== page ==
For my entire life, I have had just one memory... a painful one of abuse by my father. I don't even know if I can call it abuse. It is a memory of very uncomfortable interaction. He held me down on his lap... and there was more. My father died when I was 13 so I am pretty sure this happened within a year or two of his death. I remember he was very strict with me, and I remember being uncomfortable around him. At his wake I remember losing it, and collapsing to the ground when I saw him lying in the coffin. I did not go to the burial. My mother felt I was too traumatized by his death. From that day I never shed another tear over losing him.

I have never said a word about my memory to my mother as I didn't want her to ever feel responsible. It definitely affected my life. I have had failed marriages, relationships, and never really have felt at peace. I KNOW this happened, this is real, and after 40 years of keeping it inside, I am having trouble burying it. I am afraid that once I seek counseling, which I am going to do, that it will open it all up and I will remember even more abuse.

I do not know what to do. My mother is now 76 years old. I have two brothers who idolized my father. If this comes out, my family will be destroyed.

April 17, 2016 - 11:28am

I understand this all too well, as I was sexually abused for 3 years while I was 7, 8 & 9 years old. I blocked it out of my mind until it came out as a teen in group therapy. I started remembering it all and when I told my mom, she made me go to a hypnotherapists and I had to relive all the painful memories. I did have flashbacks all through my life and it interfered with my sexual relations until I was in my 30's. After many years of therapy and processing these issues, I now have a healthy happy partnership and sex life. I also counsel women and couples who have sexual hang-ups and deep-rooted emotional issues around intimacy.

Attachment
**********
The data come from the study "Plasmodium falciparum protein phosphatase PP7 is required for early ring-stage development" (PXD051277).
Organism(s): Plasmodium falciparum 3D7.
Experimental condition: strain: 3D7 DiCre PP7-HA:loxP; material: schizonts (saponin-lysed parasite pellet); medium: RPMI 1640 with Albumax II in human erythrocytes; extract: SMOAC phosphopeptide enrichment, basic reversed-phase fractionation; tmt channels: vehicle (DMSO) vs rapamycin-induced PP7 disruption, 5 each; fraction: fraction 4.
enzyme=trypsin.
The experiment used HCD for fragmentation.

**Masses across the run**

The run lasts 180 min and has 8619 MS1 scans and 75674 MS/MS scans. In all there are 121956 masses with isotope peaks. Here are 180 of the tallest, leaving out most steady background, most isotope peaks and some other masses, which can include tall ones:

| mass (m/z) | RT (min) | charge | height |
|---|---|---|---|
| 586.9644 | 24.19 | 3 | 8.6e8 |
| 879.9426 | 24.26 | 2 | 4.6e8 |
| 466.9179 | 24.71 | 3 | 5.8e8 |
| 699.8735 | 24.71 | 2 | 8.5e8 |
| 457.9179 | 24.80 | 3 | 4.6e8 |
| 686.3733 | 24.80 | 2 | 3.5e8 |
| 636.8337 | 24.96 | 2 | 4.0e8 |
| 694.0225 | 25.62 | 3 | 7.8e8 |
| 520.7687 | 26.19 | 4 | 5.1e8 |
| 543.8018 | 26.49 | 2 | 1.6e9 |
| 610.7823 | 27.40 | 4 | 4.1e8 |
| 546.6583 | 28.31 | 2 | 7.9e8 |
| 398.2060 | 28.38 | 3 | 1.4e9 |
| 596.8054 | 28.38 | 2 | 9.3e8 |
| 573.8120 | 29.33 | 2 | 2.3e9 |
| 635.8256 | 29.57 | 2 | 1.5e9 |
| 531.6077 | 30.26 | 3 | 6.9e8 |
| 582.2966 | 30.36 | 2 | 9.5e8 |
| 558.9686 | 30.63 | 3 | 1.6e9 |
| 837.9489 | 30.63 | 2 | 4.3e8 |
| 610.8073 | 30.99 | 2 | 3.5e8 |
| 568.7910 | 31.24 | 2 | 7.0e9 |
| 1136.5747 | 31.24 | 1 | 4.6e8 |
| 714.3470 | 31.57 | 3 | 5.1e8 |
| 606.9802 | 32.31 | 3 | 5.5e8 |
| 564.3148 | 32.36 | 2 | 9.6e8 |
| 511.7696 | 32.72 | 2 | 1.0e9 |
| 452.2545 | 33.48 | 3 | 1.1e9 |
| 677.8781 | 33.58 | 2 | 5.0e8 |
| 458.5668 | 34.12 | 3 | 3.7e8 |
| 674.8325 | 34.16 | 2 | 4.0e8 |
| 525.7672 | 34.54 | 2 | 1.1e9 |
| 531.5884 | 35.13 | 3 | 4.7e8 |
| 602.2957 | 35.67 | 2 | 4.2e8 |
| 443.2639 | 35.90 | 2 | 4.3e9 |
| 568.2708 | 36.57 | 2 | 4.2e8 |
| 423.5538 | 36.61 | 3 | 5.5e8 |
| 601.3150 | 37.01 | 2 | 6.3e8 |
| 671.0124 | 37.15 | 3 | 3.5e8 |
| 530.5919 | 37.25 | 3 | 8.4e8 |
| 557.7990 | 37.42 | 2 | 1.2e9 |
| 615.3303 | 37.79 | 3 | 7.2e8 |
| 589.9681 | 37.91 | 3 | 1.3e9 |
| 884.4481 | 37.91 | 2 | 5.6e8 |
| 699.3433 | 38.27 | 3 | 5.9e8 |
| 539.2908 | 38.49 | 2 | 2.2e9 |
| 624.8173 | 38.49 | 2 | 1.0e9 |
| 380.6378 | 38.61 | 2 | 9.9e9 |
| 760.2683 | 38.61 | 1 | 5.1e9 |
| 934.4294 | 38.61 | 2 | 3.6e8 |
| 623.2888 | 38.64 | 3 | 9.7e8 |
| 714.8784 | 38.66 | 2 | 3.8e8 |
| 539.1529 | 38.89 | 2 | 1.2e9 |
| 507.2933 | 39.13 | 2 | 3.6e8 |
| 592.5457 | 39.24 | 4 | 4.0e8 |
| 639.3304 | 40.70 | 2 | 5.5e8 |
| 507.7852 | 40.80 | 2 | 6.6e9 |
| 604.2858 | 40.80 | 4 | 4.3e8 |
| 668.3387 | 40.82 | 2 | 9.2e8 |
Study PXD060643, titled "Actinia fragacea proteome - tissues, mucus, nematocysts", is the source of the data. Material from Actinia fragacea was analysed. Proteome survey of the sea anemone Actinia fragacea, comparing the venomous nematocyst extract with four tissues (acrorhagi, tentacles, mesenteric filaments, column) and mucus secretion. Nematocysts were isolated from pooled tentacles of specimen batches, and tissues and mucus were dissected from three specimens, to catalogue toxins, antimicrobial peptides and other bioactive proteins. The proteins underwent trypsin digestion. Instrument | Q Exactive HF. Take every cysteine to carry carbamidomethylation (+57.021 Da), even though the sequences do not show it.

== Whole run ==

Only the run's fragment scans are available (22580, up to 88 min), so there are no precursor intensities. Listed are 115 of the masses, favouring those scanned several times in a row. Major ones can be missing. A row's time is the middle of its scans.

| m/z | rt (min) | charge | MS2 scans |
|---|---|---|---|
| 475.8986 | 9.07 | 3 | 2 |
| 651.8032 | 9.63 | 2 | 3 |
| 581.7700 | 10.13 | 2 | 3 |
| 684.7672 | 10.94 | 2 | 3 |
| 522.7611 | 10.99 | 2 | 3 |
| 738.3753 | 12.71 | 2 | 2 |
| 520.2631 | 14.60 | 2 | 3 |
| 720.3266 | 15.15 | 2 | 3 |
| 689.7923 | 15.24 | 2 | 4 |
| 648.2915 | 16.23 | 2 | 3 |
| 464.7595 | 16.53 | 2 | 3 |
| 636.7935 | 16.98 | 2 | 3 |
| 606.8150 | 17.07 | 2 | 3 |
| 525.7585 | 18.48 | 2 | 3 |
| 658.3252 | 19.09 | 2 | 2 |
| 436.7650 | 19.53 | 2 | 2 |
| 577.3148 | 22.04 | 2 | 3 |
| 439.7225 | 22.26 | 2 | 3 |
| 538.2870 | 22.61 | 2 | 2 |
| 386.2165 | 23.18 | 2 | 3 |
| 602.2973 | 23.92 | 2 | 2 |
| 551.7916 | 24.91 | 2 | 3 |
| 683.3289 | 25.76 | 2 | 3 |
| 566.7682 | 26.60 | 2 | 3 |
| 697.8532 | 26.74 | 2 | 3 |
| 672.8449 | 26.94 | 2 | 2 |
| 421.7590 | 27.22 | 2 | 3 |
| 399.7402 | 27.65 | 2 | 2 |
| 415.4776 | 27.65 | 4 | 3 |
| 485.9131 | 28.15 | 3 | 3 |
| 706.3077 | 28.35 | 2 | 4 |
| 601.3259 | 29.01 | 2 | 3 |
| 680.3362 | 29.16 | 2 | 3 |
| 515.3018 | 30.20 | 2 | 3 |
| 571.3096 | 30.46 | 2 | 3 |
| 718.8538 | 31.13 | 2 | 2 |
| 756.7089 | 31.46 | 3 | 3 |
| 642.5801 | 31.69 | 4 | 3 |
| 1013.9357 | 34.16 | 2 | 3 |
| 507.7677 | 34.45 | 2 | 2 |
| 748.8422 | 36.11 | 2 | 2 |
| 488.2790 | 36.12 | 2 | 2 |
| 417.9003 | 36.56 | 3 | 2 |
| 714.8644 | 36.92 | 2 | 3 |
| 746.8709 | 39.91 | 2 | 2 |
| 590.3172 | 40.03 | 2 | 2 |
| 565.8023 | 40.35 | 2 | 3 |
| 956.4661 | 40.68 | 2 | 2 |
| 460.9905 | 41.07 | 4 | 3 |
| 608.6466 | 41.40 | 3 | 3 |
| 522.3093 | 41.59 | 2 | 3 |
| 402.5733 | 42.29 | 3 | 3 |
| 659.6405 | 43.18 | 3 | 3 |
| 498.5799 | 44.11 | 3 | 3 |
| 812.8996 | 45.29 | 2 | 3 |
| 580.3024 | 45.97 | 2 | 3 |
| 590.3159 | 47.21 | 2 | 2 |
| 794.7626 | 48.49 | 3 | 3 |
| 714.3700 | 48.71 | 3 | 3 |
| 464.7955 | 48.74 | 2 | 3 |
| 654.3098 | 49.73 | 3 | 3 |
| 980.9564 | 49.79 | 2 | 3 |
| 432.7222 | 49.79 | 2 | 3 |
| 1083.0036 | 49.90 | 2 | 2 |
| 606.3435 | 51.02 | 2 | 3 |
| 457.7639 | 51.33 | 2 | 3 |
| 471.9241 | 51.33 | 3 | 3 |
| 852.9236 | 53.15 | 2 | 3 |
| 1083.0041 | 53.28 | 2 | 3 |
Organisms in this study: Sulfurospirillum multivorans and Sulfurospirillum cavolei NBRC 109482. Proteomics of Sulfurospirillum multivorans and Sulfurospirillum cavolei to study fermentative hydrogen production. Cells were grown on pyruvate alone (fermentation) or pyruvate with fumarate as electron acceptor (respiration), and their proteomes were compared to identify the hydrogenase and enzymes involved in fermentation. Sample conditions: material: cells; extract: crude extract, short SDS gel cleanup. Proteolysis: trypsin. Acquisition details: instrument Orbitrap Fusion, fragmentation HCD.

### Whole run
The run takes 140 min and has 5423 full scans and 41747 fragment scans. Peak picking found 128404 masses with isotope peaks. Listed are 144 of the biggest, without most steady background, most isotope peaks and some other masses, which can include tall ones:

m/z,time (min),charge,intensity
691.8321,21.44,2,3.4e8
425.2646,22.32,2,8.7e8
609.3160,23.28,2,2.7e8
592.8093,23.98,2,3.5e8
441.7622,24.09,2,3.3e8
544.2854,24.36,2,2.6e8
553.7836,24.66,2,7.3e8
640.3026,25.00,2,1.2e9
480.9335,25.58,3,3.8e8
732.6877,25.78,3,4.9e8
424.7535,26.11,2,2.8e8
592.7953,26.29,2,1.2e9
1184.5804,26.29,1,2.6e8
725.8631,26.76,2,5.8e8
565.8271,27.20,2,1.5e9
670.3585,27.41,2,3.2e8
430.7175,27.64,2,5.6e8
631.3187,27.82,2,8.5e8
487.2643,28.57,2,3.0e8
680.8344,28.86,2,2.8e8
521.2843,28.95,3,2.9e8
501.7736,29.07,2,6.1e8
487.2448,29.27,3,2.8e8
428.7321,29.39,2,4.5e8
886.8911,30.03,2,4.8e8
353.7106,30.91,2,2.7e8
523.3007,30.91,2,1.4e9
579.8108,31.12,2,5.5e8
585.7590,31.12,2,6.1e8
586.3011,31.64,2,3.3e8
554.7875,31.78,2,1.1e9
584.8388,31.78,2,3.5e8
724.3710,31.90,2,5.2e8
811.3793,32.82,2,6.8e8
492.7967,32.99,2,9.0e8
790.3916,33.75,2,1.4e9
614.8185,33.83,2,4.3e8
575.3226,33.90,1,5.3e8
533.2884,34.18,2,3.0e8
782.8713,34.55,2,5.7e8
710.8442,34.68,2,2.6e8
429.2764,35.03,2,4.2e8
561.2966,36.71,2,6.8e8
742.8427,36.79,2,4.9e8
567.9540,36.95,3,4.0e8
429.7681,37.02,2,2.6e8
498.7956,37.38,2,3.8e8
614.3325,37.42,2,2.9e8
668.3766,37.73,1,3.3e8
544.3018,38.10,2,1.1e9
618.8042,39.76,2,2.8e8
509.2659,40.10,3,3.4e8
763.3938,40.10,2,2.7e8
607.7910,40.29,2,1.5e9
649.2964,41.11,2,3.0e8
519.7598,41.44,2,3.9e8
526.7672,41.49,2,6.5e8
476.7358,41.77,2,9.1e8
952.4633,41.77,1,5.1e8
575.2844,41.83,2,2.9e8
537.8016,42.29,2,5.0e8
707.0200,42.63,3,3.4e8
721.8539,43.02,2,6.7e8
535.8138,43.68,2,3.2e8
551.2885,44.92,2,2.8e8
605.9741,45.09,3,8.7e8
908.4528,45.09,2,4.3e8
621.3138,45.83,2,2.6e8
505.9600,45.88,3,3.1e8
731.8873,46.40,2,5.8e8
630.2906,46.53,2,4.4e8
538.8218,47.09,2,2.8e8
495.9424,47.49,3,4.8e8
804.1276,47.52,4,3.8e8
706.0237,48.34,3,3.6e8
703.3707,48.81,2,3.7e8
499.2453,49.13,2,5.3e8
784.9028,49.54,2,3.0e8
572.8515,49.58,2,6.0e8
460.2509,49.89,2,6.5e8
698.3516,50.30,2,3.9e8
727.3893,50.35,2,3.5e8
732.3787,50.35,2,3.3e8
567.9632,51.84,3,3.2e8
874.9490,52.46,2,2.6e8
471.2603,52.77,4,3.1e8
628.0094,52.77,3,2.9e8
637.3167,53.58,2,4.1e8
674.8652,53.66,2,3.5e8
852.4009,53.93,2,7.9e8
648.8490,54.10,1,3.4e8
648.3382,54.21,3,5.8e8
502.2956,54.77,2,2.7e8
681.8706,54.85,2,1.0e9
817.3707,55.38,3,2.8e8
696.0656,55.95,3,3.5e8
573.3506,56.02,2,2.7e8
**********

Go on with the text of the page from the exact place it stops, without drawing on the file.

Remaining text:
April 19, 2011 - 3:57pm
HERWriter (reply to alluragrace)

Thank you for sharing your story, alluragrace. I will be addressing hypnosis in another article. Sometimes it's hard to know whether to leave the memories alone or to bring them out so they can be dealt with. In some ways, I believe the flashbacks are a way for the body to try to bring them to the surface, so long as they remain buried they can eat away at you. But that doesn't make the whole process of working through them any easier.

April 19, 2011 - 4:14pm
Enter the characters shown in the image.
By submitting this form, you agree to EmpowHER's terms of service and privacy policy
Add a Comment

We value and respect our HERWriters' experiences, but everyone is different. Many of our writers are speaking from personal experience, and what's worked for them may not work for you. Their articles are not a substitute for medical advice, although we hope you can gain knowledge from their insight.

Emotional Health

Get Email Updates

Emotional Health Guide

Have a question? We're here to help. Ask the Community.


Health Newsletter

Receive the latest and greatest in women's health and wellness from EmpowHER - for free!